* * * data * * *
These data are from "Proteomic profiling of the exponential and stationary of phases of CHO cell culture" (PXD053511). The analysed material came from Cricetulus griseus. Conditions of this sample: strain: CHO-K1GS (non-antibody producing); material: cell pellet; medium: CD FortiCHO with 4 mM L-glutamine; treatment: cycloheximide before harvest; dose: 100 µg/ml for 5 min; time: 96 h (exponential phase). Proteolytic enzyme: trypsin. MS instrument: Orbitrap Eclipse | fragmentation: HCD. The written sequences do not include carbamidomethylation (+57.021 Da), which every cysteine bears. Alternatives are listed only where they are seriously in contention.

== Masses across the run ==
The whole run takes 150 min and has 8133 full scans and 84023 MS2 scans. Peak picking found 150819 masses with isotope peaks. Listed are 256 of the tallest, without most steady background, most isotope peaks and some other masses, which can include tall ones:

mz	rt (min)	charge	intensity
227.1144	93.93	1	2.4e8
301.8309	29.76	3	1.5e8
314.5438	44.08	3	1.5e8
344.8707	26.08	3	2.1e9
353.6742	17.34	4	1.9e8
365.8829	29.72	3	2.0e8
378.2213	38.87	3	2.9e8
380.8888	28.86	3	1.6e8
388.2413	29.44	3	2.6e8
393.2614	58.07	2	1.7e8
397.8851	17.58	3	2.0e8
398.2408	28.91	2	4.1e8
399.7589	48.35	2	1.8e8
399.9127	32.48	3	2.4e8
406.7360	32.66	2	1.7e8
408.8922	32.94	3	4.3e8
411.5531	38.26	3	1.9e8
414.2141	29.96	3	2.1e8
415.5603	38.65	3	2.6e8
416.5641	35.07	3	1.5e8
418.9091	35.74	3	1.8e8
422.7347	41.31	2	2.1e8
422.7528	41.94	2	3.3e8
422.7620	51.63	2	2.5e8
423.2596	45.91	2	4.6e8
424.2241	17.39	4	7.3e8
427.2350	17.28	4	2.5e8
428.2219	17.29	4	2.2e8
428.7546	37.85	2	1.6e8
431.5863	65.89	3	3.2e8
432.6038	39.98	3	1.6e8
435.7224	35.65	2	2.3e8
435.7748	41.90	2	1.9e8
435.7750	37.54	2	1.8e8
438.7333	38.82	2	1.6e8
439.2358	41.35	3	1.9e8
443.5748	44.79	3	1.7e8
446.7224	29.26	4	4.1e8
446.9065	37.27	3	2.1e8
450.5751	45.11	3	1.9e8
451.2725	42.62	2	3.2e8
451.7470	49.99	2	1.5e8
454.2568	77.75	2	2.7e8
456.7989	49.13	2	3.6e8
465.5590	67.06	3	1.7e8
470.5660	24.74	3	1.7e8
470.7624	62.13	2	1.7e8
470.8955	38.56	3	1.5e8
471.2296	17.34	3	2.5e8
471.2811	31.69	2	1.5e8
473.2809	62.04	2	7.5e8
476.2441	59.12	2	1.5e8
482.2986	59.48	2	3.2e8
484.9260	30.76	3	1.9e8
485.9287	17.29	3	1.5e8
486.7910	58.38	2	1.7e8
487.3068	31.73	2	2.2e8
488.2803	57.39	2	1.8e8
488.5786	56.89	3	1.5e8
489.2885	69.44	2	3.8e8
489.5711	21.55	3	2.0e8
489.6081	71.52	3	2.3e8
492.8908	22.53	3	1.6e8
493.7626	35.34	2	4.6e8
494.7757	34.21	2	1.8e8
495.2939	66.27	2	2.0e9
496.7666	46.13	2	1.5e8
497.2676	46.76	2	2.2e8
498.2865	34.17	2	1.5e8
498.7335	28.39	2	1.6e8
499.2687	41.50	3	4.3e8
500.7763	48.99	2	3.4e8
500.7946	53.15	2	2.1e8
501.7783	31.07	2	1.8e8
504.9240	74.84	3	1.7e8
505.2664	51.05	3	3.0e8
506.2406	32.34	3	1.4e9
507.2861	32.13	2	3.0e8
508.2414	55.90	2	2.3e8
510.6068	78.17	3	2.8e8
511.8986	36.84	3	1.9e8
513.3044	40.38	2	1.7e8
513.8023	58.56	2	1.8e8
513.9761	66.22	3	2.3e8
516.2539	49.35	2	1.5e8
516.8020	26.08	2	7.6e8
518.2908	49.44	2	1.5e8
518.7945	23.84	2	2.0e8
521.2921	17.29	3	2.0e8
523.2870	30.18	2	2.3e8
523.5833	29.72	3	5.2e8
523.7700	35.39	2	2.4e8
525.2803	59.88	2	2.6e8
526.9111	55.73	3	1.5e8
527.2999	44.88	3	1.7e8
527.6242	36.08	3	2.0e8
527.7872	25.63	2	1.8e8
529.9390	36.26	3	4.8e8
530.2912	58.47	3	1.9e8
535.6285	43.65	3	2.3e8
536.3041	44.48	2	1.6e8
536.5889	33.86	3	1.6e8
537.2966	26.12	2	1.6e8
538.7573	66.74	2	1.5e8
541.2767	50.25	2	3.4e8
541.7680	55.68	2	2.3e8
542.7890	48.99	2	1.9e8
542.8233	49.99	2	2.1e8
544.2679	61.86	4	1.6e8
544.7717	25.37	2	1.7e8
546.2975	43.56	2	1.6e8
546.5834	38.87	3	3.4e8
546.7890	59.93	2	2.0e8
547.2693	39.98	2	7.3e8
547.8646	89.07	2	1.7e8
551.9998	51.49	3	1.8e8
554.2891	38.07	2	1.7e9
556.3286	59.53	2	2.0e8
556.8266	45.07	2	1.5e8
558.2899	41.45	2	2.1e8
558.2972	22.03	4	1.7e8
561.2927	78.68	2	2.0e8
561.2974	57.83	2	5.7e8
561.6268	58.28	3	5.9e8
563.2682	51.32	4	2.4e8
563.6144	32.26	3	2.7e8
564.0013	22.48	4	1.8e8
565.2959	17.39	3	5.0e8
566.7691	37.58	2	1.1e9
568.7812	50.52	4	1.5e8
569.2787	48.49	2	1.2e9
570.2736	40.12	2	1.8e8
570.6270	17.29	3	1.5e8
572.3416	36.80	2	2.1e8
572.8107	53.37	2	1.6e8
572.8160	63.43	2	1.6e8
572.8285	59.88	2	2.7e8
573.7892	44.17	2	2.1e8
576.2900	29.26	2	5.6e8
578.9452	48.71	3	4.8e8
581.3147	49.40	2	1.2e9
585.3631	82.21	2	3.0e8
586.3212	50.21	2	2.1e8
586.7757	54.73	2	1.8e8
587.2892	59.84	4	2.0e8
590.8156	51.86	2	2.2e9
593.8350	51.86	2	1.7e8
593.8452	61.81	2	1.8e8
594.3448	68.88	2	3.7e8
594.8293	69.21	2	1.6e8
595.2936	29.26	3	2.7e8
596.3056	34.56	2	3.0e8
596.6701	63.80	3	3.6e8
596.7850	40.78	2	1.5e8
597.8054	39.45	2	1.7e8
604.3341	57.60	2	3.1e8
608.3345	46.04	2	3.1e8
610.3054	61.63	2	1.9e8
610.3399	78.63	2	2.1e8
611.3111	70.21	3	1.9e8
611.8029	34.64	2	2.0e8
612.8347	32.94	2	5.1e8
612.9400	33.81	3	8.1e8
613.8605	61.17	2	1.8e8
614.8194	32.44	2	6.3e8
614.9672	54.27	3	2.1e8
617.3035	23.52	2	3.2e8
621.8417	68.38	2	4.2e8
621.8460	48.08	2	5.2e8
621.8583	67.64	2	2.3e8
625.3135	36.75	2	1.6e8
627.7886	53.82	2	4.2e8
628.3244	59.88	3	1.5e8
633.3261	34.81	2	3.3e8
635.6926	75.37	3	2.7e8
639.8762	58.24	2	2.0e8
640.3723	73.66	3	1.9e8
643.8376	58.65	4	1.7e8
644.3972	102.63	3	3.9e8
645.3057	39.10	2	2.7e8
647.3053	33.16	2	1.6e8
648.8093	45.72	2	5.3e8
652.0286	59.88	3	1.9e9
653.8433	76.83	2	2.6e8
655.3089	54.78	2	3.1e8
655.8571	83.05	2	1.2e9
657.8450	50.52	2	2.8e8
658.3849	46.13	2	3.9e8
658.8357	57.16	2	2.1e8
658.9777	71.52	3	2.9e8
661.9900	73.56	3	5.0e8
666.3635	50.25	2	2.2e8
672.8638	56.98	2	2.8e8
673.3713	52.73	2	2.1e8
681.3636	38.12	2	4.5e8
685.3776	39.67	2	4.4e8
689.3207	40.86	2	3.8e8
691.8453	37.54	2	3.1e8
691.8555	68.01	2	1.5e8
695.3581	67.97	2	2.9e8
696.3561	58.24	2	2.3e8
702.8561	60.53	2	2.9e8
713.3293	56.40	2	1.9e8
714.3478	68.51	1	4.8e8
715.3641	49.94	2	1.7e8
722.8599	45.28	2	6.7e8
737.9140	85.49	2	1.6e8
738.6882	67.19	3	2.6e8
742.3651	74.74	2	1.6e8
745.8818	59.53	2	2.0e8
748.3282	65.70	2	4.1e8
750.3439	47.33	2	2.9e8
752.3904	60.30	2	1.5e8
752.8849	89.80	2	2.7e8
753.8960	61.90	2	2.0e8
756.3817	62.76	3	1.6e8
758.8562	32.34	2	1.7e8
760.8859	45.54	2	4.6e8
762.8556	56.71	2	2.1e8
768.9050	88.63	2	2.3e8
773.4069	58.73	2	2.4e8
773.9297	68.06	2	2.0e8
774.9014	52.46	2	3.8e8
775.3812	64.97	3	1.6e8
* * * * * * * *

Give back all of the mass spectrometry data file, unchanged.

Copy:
These data are from "Proteomic profiling of the exponential and stationary of phases of CHO cell culture" (PXD053511). The analysed material came from Cricetulus griseus. Conditions of this sample: strain: CHO-K1GS (non-antibody producing); material: cell pellet; medium: CD FortiCHO with 4 mM L-glutamine; treatment: cycloheximide before harvest; dose: 100 µg/ml for 5 min; time: 96 h (exponential phase). Proteolytic enzyme: trypsin. MS instrument: Orbitrap Eclipse | fragmentation: HCD. The written sequences do not include carbamidomethylation (+57.021 Da), which every cysteine bears. Alternatives are listed only where they are seriously in contention.

== Masses across the run ==
The whole run takes 150 min and has 8133 full scans and 84023 MS2 scans. Peak picking found 150819 masses with isotope peaks. Listed are 256 of the tallest, without most steady background, most isotope peaks and some other masses, which can include tall ones:

mz	rt (min)	charge	intensity
227.1144	93.93	1	2.4e8
301.8309	29.76	3	1.5e8
314.5438	44.08	3	1.5e8
344.8707	26.08	3	2.1e9
353.6742	17.34	4	1.9e8
365.8829	29.72	3	2.0e8
378.2213	38.87	3	2.9e8
380.8888	28.86	3	1.6e8
388.2413	29.44	3	2.6e8
393.2614	58.07	2	1.7e8
397.8851	17.58	3	2.0e8
398.2408	28.91	2	4.1e8
399.7589	48.35	2	1.8e8
399.9127	32.48	3	2.4e8
406.7360	32.66	2	1.7e8
408.8922	32.94	3	4.3e8
411.5531	38.26	3	1.9e8
414.2141	29.96	3	2.1e8
415.5603	38.65	3	2.6e8
416.5641	35.07	3	1.5e8
418.9091	35.74	3	1.8e8
422.7347	41.31	2	2.1e8
422.7528	41.94	2	3.3e8
422.7620	51.63	2	2.5e8
423.2596	45.91	2	4.6e8
424.2241	17.39	4	7.3e8
427.2350	17.28	4	2.5e8
428.2219	17.29	4	2.2e8
428.7546	37.85	2	1.6e8
431.5863	65.89	3	3.2e8
432.6038	39.98	3	1.6e8
435.7224	35.65	2	2.3e8
435.7748	41.90	2	1.9e8
435.7750	37.54	2	1.8e8
438.7333	38.82	2	1.6e8
439.2358	41.35	3	1.9e8
443.5748	44.79	3	1.7e8
446.7224	29.26	4	4.1e8
446.9065	37.27	3	2.1e8
450.5751	45.11	3	1.9e8
451.2725	42.62	2	3.2e8
451.7470	49.99	2	1.5e8
454.2568	77.75	2	2.7e8
456.7989	49.13	2	3.6e8
465.5590	67.06	3	1.7e8
470.5660	24.74	3	1.7e8
470.7624	62.13	2	1.7e8
470.8955	38.56	3	1.5e8
471.2296	17.34	3	2.5e8
471.2811	31.69	2	1.5e8
473.2809	62.04	2	7.5e8
476.2441	59.12	2	1.5e8
482.2986	59.48	2	3.2e8
484.9260	30.76	3	1.9e8
485.9287	17.29	3	1.5e8
486.7910	58.38	2	1.7e8
487.3068	31.73	2	2.2e8
488.2803	57.39	2	1.8e8
488.5786	56.89	3	1.5e8
489.2885	69.44	2	3.8e8
489.5711	21.55	3	2.0e8
489.6081	71.52	3	2.3e8
492.8908	22.53	3	1.6e8
493.7626	35.34	2	4.6e8
494.7757	34.21	2	1.8e8
495.2939	66.27	2	2.0e9
496.7666	46.13	2	1.5e8
497.2676	46.76	2	2.2e8
498.2865	34.17	2	1.5e8
498.7335	28.39	2	1.6e8
499.2687	41.50	3	4.3e8
500.7763	48.99	2	3.4e8
500.7946	53.15	2	2.1e8
501.7783	31.07	2	1.8e8
504.9240	74.84	3	1.7e8
505.2664	51.05	3	3.0e8
506.2406	32.34	3	1.4e9
507.2861	32.13	2	3.0e8
508.2414	55.90	2	2.3e8
510.6068	78.17	3	2.8e8
511.8986	36.84	3	1.9e8
513.3044	40.38	2	1.7e8
513.8023	58.56	2	1.8e8
513.9761	66.22	3	2.3e8
516.2539	49.35	2	1.5e8
516.8020	26.08	2	7.6e8
518.2908	49.44	2	1.5e8
518.7945	23.84	2	2.0e8
521.2921	17.29	3	2.0e8
523.2870	30.18	2	2.3e8
523.5833	29.72	3	5.2e8
523.7700	35.39	2	2.4e8
525.2803	59.88	2	2.6e8
526.9111	55.73	3	1.5e8
527.2999	44.88	3	1.7e8
527.6242	36.08	3	2.0e8
527.7872	25.63	2	1.8e8
529.9390	36.26	3	4.8e8
530.2912	58.47	3	1.9e8
535.6285	43.65	3	2.3e8
536.3041	44.48	2	1.6e8
536.5889	33.86	3	1.6e8
537.2966	26.12	2	1.6e8
538.7573	66.74	2	1.5e8
541.2767	50.25	2	3.4e8
541.7680	55.68	2	2.3e8
542.7890	48.99	2	1.9e8
542.8233	49.99	2	2.1e8
544.2679	61.86	4	1.6e8
544.7717	25.37	2	1.7e8
546.2975	43.56	2	1.6e8
546.5834	38.87	3	3.4e8
546.7890	59.93	2	2.0e8
547.2693	39.98	2	7.3e8
547.8646	89.07	2	1.7e8
551.9998	51.49	3	1.8e8
554.2891	38.07	2	1.7e9
556.3286	59.53	2	2.0e8
556.8266	45.07	2	1.5e8
558.2899	41.45	2	2.1e8
558.2972	22.03	4	1.7e8
561.2927	78.68	2	2.0e8
561.2974	57.83	2	5.7e8
561.6268	58.28	3	5.9e8
563.2682	51.32	4	2.4e8
563.6144	32.26	3	2.7e8
564.0013	22.48	4	1.8e8
565.2959	17.39	3	5.0e8
566.7691	37.58	2	1.1e9
568.7812	50.52	4	1.5e8
569.2787	48.49	2	1.2e9
570.2736	40.12	2	1.8e8
570.6270	17.29	3	1.5e8
572.3416	36.80	2	2.1e8
572.8107	53.37	2	1.6e8
572.8160	63.43	2	1.6e8
572.8285	59.88	2	2.7e8
573.7892	44.17	2	2.1e8
576.2900	29.26	2	5.6e8
578.9452	48.71	3	4.8e8
581.3147	49.40	2	1.2e9
585.3631	82.21	2	3.0e8
586.3212	50.21	2	2.1e8
586.7757	54.73	2	1.8e8
587.2892	59.84	4	2.0e8
590.8156	51.86	2	2.2e9
593.8350	51.86	2	1.7e8
593.8452	61.81	2	1.8e8
594.3448	68.88	2	3.7e8
594.8293	69.21	2	1.6e8
595.2936	29.26	3	2.7e8
596.3056	34.56	2	3.0e8
596.6701	63.80	3	3.6e8
596.7850	40.78	2	1.5e8
597.8054	39.45	2	1.7e8
604.3341	57.60	2	3.1e8
608.3345	46.04	2	3.1e8
610.3054	61.63	2	1.9e8
610.3399	78.63	2	2.1e8
611.3111	70.21	3	1.9e8
611.8029	34.64	2	2.0e8
612.8347	32.94	2	5.1e8
612.9400	33.81	3	8.1e8
613.8605	61.17	2	1.8e8
614.8194	32.44	2	6.3e8
614.9672	54.27	3	2.1e8
617.3035	23.52	2	3.2e8
621.8417	68.38	2	4.2e8
621.8460	48.08	2	5.2e8
621.8583	67.64	2	2.3e8
625.3135	36.75	2	1.6e8
627.7886	53.82	2	4.2e8
628.3244	59.88	3	1.5e8
633.3261	34.81	2	3.3e8
635.6926	75.37	3	2.7e8
639.8762	58.24	2	2.0e8
640.3723	73.66	3	1.9e8
643.8376	58.65	4	1.7e8
644.3972	102.63	3	3.9e8
645.3057	39.10	2	2.7e8
647.3053	33.16	2	1.6e8
648.8093	45.72	2	5.3e8
652.0286	59.88	3	1.9e9
653.8433	76.83	2	2.6e8
655.3089	54.78	2	3.1e8
655.8571	83.05	2	1.2e9
657.8450	50.52	2	2.8e8
658.3849	46.13	2	3.9e8
658.8357	57.16	2	2.1e8
658.9777	71.52	3	2.9e8
661.9900	73.56	3	5.0e8
666.3635	50.25	2	2.2e8
672.8638	56.98	2	2.8e8
673.3713	52.73	2	2.1e8
681.3636	38.12	2	4.5e8
685.3776	39.67	2	4.4e8
689.3207	40.86	2	3.8e8
691.8453	37.54	2	3.1e8
691.8555	68.01	2	1.5e8
695.3581	67.97	2	2.9e8
696.3561	58.24	2	2.3e8
702.8561	60.53	2	2.9e8
713.3293	56.40	2	1.9e8
714.3478	68.51	1	4.8e8
715.3641	49.94	2	1.7e8
722.8599	45.28	2	6.7e8
737.9140	85.49	2	1.6e8
738.6882	67.19	3	2.6e8
742.3651	74.74	2	1.6e8
745.8818	59.53	2	2.0e8
748.3282	65.70	2	4.1e8
750.3439	47.33	2	2.9e8
752.3904	60.30	2	1.5e8
752.8849	89.80	2	2.7e8
753.8960	61.90	2	2.0e8
756.3817	62.76	3	1.6e8
758.8562	32.34	2	1.7e8
760.8859	45.54	2	4.6e8
762.8556	56.71	2	2.1e8
768.9050	88.63	2	2.3e8
773.4069	58.73	2	2.4e8
773.9297	68.06	2	2.0e8
774.9014	52.46	2	3.8e8
775.3812	64.97	3	1.6e8